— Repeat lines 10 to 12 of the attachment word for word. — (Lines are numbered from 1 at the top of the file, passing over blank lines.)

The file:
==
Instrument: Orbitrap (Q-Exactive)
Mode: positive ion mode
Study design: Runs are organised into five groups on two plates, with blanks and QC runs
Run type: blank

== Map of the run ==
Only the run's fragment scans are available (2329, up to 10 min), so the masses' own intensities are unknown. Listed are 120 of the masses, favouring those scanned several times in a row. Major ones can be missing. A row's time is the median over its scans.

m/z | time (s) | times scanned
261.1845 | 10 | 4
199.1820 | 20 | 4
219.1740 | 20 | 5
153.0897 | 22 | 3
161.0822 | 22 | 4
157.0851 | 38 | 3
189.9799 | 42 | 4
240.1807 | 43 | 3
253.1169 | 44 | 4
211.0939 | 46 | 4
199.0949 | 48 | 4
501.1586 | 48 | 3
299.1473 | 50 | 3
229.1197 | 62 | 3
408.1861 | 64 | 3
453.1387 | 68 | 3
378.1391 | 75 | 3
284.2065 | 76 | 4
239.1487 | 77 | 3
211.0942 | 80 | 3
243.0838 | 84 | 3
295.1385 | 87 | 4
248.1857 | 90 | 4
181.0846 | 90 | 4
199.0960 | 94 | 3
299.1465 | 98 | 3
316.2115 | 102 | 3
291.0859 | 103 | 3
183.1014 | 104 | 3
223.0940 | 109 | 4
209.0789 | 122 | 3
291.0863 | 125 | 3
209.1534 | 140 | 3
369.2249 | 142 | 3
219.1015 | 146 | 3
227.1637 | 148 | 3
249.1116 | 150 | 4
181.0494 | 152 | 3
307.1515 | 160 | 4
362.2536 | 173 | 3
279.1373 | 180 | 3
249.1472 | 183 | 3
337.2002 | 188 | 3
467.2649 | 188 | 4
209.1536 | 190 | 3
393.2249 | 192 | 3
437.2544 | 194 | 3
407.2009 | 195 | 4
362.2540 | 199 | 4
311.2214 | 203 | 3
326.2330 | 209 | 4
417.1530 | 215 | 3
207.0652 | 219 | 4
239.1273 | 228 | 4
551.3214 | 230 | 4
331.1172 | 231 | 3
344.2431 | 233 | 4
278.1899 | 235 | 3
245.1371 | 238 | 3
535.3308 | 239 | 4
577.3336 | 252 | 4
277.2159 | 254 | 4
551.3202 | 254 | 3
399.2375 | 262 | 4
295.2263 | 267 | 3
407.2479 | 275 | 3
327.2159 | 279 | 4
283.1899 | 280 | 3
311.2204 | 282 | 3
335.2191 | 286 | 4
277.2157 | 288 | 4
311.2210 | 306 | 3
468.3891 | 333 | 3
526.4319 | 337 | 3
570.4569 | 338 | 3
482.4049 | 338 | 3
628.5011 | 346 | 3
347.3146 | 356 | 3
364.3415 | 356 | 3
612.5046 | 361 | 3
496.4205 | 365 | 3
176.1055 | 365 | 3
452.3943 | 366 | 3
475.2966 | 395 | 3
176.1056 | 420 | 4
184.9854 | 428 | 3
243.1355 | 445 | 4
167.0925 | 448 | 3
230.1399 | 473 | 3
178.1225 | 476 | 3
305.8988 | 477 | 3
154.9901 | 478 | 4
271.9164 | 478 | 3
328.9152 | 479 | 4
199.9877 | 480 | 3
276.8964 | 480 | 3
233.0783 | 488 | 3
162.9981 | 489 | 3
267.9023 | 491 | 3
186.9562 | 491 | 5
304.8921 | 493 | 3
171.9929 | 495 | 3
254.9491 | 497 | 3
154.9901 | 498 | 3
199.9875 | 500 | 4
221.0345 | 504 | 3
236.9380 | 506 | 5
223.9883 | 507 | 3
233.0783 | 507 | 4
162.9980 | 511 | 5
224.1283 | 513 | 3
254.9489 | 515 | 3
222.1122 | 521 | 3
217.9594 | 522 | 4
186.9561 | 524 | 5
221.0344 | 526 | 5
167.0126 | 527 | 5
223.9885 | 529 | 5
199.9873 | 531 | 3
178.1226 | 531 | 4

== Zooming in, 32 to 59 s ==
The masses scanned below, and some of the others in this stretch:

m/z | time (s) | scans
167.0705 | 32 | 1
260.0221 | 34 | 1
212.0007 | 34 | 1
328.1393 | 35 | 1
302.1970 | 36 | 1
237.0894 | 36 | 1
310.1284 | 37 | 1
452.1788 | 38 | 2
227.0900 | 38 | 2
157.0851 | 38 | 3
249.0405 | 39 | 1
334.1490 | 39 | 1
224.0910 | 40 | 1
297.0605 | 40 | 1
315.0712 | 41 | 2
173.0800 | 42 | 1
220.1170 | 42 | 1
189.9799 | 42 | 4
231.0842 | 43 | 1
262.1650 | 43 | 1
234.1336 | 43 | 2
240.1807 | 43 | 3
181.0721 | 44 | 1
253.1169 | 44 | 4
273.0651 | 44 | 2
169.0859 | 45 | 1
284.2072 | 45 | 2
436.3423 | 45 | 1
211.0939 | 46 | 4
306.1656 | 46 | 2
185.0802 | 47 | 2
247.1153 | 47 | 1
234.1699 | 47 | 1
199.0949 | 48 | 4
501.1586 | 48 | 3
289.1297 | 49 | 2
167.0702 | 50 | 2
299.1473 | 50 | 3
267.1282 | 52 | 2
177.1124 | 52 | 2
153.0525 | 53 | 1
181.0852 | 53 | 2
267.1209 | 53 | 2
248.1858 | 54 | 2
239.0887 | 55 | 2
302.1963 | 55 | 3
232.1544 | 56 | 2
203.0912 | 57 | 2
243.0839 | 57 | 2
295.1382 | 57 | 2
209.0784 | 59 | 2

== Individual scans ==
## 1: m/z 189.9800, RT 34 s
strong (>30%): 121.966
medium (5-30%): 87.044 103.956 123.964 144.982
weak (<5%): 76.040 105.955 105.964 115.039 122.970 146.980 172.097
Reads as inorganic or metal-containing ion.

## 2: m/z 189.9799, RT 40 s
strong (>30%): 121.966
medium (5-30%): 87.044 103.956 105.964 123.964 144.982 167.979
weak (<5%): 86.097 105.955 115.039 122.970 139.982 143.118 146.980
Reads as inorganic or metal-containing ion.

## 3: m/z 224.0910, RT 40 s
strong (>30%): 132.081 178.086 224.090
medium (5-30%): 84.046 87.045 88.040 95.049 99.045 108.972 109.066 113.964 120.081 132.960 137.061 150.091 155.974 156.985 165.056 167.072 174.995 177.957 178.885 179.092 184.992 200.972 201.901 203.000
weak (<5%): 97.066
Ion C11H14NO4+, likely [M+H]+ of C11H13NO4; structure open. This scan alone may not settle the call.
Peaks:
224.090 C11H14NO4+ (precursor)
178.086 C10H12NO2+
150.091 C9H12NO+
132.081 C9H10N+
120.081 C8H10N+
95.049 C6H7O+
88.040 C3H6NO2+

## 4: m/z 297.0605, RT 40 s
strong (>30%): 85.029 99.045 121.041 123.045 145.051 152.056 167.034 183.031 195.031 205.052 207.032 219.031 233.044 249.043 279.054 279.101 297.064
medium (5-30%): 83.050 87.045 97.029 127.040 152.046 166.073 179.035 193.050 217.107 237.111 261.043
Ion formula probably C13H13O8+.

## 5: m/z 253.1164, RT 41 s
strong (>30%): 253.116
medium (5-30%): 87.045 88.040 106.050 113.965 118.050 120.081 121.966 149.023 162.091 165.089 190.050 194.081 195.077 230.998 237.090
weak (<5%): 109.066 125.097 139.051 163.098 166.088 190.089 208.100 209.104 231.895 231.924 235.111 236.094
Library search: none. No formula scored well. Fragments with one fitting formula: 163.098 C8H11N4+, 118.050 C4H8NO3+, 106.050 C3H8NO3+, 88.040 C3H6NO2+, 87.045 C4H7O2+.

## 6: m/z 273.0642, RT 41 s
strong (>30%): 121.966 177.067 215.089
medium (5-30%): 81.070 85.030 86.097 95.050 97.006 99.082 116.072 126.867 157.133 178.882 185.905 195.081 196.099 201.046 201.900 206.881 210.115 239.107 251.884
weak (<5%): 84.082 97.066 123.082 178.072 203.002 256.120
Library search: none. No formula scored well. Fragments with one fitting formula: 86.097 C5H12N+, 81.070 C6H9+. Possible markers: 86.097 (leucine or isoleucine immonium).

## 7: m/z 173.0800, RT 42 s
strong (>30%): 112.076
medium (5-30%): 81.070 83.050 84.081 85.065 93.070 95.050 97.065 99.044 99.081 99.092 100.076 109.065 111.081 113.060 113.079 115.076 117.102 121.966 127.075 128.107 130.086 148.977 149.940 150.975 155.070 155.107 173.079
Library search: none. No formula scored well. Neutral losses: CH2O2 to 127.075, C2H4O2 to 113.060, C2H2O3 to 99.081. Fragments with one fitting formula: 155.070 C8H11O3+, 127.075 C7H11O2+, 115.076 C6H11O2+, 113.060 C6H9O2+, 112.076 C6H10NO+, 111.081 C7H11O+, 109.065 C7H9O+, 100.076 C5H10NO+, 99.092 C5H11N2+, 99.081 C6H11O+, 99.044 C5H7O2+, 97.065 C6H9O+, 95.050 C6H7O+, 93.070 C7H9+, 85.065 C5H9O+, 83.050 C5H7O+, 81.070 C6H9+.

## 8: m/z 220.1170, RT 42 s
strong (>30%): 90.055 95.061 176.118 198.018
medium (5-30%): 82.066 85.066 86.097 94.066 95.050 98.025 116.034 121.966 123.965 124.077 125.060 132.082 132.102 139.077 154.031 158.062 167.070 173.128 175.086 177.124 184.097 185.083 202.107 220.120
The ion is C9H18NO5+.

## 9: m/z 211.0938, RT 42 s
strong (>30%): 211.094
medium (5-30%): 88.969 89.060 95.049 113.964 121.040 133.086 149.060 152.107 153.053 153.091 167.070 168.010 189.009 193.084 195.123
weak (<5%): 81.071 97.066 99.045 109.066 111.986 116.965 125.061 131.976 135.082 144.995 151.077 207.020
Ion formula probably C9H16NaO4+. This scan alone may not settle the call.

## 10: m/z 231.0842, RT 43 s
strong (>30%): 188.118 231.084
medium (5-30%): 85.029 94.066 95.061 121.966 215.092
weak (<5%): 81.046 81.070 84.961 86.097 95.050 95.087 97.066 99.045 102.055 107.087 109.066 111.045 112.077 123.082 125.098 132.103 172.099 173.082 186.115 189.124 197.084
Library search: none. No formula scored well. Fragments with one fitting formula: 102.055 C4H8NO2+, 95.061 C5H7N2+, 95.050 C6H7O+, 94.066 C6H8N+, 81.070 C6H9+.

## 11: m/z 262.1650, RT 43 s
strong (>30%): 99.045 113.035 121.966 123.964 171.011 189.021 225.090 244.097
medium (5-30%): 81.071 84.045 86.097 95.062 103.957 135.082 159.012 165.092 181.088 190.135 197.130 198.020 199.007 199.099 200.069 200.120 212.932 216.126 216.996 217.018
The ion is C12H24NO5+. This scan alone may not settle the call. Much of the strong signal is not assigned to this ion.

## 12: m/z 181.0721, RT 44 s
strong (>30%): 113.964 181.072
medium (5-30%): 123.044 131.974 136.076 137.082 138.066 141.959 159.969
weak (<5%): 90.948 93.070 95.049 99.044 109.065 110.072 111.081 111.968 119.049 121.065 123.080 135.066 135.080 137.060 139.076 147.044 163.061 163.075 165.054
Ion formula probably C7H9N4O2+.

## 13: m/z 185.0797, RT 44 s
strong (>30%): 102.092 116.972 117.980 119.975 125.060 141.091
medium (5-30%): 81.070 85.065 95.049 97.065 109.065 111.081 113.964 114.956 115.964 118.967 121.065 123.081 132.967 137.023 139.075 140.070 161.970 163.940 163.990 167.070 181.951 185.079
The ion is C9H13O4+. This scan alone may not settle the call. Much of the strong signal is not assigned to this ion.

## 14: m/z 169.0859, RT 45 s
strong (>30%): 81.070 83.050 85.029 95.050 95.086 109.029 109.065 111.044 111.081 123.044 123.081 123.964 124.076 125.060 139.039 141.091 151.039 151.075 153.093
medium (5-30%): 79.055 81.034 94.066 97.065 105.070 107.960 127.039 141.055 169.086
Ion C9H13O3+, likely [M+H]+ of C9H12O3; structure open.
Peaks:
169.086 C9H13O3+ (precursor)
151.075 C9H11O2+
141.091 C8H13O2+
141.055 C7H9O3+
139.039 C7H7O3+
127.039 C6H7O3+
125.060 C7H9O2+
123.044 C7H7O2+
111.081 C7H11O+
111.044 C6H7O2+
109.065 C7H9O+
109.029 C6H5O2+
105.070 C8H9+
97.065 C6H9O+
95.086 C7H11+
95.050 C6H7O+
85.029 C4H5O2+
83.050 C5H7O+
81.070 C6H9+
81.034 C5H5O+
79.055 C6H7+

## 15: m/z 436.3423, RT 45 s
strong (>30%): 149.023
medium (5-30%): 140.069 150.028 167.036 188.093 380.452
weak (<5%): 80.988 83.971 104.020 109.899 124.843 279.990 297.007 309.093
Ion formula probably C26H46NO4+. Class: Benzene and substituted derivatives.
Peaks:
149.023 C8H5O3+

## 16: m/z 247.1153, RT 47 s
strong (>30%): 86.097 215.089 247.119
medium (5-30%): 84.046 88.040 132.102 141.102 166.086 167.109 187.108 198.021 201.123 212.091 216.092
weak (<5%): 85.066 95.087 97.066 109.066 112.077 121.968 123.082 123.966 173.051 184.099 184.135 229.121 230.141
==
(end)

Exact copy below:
219.1740 | 20 | 5
153.0897 | 22 | 3
161.0822 | 22 | 4